An award-winning novelist, poet and critic, Michael Ondaatje has secured himself as one of Canada’s brightest literary talents. Born in Sri Lanka, Ondaatje spent part of his childhood in England, before moving to Canada in 1962, where he has lived ever since, making a reputation for himself in the national – and international – literary scene. An officer of the Order of Canada and Booker Prize winner for The English Patient, he is among our most celebrated living authors. Ondaatje’s prose often feels cinematic in nature, exploring temporality and narrative expectations. His poetry collections are equally compelling, with a movement and whimsy that strikes beauty in the detritus, the celebrated and the ignored parts of our lives. Here are seven Ondaatje works to push to the top of your reading list.
Set against the backdrop of the Second World War, The English Patient blends passionate love affairs against the devastation of a brutal conflict. This award-winning novel received the Man Booker Prize and the Governor General’s Award for English-language fiction.
In his memoir Running in the Family, Ondaatje infuses imagination with fact as he recounts his return to his native Sri Lanka in the late 1970s. As he explores his familial ties, Ondaatje attempts to better understand his own identity. The stories of friends and relatives offer context and perspective, but much remains elusive. This memoir draws on themes of loneliness, societal expectations and the complexity of memory. Ondaatje strings these ideas together through multiple perspectives and striking prose.
The Collected Works of Billy the Kid, Ondaatje’s debut narrative work, explores the infamous outlaw’s journey through verse. The poems interrupt the chronological order, and force the reader to explore – and even empathize – with the actions and interior thoughts of this legendary figure. With The Collected Works of Billy the Kid, Ondaatje foregoes the cliches of this mythologized and often-parodied anti-hero of the American West, creating a complex, fully-dimensional exploration of Billy the Kid.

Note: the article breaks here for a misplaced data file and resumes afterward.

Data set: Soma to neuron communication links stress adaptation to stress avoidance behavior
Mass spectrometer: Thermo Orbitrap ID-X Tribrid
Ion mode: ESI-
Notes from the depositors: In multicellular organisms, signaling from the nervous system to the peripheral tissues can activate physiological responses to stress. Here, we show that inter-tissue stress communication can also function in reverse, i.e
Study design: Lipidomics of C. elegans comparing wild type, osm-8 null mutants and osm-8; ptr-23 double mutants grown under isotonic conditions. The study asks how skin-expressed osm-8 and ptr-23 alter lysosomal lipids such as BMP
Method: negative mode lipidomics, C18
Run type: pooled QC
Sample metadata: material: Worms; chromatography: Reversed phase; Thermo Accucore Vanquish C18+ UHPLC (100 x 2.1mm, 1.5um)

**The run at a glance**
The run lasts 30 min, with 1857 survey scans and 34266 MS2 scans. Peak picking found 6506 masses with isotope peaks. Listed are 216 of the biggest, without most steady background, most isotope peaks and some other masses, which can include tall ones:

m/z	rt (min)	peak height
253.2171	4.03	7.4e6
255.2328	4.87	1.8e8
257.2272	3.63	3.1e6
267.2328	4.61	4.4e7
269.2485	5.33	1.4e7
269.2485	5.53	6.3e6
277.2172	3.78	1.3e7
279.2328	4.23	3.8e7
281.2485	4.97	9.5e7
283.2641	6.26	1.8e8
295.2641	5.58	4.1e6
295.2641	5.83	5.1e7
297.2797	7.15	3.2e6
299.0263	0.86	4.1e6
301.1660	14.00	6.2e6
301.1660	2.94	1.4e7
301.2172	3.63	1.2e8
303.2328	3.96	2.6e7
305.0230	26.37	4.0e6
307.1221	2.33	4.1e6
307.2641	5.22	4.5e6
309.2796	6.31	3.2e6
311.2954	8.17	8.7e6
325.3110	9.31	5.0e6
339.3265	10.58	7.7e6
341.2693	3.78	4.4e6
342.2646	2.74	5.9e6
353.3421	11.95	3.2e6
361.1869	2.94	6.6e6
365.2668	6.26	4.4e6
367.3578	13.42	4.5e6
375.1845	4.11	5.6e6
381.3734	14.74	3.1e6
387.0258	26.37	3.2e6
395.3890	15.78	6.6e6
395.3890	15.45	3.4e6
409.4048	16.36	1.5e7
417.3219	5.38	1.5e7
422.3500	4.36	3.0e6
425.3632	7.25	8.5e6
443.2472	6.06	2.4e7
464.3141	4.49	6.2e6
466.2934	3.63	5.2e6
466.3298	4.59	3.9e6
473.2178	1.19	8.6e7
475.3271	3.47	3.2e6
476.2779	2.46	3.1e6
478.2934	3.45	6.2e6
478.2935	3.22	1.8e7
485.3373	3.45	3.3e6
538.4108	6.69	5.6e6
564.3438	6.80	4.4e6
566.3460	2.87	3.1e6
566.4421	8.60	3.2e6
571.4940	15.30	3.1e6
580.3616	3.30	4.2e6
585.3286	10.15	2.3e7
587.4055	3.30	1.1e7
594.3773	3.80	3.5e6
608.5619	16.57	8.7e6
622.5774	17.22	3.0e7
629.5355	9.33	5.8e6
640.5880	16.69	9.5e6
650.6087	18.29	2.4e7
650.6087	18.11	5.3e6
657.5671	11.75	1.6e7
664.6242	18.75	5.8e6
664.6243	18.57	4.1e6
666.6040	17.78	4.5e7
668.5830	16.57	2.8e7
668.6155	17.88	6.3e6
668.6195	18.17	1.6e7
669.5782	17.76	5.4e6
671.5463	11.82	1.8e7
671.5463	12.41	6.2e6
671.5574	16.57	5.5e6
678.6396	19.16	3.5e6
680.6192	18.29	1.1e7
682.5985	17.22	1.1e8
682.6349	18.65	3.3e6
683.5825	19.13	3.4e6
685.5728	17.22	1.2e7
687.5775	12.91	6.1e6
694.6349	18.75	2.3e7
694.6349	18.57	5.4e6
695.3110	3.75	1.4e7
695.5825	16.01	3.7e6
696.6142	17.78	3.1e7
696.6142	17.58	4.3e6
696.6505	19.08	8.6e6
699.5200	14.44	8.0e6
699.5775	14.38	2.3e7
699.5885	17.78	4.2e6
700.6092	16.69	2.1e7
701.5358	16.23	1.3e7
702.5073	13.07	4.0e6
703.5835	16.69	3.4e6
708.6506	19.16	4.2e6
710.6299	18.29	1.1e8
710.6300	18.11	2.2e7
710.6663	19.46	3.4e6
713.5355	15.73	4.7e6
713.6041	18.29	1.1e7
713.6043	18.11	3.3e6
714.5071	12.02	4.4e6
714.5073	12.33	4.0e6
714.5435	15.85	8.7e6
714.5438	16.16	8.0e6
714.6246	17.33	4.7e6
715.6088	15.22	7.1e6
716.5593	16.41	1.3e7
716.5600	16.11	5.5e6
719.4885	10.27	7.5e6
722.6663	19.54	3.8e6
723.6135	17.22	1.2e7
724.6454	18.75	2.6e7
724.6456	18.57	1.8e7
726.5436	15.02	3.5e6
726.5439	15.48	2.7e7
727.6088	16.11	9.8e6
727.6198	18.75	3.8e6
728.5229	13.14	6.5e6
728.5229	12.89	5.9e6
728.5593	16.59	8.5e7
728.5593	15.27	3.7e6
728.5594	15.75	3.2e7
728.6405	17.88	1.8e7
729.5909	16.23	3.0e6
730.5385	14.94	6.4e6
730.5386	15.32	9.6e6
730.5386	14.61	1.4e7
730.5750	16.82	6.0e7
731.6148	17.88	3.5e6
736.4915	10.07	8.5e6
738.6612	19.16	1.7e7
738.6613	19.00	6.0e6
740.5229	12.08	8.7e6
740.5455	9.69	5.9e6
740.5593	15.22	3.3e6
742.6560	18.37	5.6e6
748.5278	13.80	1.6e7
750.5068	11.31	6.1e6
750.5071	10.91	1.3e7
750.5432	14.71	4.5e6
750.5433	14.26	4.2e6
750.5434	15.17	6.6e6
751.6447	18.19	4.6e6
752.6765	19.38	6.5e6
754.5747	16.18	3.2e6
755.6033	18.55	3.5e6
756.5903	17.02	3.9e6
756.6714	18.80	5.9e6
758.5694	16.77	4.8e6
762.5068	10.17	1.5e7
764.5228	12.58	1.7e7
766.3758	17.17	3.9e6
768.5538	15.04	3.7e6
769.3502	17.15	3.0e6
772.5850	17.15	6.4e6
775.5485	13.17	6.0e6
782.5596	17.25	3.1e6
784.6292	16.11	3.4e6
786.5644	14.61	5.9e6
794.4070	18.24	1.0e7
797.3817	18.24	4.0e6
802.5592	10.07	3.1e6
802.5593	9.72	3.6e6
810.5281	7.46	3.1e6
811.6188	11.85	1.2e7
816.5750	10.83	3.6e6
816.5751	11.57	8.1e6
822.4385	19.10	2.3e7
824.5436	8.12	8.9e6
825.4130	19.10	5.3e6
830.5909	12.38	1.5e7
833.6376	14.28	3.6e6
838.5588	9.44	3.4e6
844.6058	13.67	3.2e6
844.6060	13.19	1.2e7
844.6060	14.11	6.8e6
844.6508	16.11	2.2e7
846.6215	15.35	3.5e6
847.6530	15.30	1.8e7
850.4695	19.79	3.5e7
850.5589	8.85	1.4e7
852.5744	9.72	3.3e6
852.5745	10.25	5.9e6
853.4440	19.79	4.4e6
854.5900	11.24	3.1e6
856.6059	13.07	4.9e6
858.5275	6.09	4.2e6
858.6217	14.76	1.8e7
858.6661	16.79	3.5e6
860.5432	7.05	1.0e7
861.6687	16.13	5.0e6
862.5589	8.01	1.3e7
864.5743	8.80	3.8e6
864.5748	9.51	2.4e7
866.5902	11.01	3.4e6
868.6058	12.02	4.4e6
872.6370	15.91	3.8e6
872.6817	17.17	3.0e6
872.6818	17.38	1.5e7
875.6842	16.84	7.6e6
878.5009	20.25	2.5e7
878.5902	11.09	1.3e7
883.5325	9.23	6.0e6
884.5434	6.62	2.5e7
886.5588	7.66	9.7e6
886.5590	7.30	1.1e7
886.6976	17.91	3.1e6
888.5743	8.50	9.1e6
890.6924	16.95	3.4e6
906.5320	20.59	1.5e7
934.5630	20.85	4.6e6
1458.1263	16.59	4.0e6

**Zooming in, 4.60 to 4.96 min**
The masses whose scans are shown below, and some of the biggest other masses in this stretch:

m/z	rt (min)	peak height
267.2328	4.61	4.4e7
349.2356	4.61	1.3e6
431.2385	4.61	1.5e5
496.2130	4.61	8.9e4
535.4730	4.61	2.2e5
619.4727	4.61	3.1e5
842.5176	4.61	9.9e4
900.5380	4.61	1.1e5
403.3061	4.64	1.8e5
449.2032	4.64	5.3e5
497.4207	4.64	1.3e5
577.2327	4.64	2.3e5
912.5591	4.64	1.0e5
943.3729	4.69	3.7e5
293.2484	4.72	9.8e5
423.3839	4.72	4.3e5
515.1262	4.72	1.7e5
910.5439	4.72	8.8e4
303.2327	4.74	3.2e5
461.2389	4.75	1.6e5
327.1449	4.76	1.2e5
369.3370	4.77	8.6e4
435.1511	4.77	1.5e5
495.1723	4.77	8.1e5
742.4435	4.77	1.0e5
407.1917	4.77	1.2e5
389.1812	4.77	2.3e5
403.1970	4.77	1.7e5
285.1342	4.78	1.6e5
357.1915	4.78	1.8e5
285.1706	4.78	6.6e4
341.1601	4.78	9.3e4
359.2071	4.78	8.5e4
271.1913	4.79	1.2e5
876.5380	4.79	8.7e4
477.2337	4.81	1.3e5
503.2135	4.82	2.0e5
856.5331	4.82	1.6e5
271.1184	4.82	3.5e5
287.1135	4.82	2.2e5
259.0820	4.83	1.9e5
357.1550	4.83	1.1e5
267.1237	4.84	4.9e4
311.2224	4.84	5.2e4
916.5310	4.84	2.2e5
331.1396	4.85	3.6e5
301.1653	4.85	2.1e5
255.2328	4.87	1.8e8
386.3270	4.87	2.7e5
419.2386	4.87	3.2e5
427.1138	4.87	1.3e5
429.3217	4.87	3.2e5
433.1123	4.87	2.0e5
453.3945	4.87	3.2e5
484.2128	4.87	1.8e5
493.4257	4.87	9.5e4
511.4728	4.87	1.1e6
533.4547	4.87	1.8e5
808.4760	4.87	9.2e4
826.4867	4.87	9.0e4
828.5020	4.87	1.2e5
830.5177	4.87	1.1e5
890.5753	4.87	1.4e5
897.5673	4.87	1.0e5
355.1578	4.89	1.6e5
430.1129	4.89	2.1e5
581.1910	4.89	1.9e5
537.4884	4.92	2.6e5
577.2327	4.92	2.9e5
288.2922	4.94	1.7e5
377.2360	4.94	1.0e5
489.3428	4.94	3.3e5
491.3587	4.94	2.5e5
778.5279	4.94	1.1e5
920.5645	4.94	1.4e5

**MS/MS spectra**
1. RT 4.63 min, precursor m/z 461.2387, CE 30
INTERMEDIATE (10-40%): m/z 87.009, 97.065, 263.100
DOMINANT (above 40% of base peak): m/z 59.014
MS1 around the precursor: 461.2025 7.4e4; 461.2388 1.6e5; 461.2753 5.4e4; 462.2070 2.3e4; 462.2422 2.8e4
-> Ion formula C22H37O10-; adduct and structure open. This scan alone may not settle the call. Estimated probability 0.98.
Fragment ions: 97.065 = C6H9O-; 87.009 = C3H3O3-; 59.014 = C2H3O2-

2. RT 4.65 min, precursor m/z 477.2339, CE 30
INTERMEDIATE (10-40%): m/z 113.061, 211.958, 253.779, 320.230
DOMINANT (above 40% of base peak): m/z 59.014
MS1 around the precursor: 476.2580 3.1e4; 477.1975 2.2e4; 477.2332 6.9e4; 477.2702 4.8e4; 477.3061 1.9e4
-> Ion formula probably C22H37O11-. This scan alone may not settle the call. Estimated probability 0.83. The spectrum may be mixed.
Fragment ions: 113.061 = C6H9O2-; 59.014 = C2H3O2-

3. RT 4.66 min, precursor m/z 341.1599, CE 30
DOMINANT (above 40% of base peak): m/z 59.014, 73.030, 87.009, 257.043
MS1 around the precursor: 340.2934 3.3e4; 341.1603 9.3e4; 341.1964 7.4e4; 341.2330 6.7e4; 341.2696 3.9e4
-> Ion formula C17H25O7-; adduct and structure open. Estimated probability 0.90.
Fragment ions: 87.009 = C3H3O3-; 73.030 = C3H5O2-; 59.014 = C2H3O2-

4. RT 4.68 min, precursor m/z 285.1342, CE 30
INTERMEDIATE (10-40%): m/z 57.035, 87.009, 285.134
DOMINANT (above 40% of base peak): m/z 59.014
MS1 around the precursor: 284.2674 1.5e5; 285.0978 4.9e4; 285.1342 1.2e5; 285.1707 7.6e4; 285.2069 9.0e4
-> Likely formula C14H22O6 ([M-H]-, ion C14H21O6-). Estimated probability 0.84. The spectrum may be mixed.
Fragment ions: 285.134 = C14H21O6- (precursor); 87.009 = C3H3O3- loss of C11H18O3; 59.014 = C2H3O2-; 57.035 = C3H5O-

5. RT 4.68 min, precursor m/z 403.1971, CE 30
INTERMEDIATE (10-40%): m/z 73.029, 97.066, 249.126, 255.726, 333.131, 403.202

Divisadero is a compelling novel about family, distance and love in its many forms. The book surrounds one family as a unit before splintering into their separate lives. Anna and her sister Claire grow up together as twins, though they are not blood relatives. Claire is adopted as a baby and the two sisters are raised by their single father. An orphaned boy named Cooper (Coop) is also brought into the family, but treated more as a farm hand. When Coop and Anna start a sexual relationship the discovery results in a violence that dissolves the family. The prose are beautifully crafted and the non-linear narrative jumps take the reader on an unforgettable journey across countries and time.
The Cat’s Table tells the story of an eleven-year-old boy’s sea voyage to England in the early 1950s. As Michael travels aboard the ocean liner he encounters misfit characters and boyhood adventures. The reminiscences of this journey remain a strong part of his consciousness as he reimagines these events in adulthood. The lasting influence of childhood discoveries are brought to life in the pages of this novel, and will no doubt leave an impression long after you’ve finished reading.
Set in 1920s and ’30s Toronto, In the Skin of a Lion mixes history with imagination in an evocative and mysterious love story. The novel takes a fictionalized look at the lives of immigrants who helped build the city through their labor, but remained on the fringes of society. Ondaatje mixes voices and perspectives through interweaving tales to tell the story of a time of growth and industrialization at the hands of the poor.
Ondaatje’s transition from poet to prose writer is most apparent in this prose poem-like novel, widely considered his debut work of fiction, of the first jazz musician Buddy Bolden. The mystery of the New Orleanian cornet player’s legacy—the cover shows the only known photograph of the Bolden and the only known recording of his music has been lost for over 100 years—is rife throughout the book. Ondaatje uses flights of poetic reverie to describe Bolden’s bursts of music and eruptions of drunken rage and the strange enchantment he casts upon his friends, foes, lovers, and fellow players.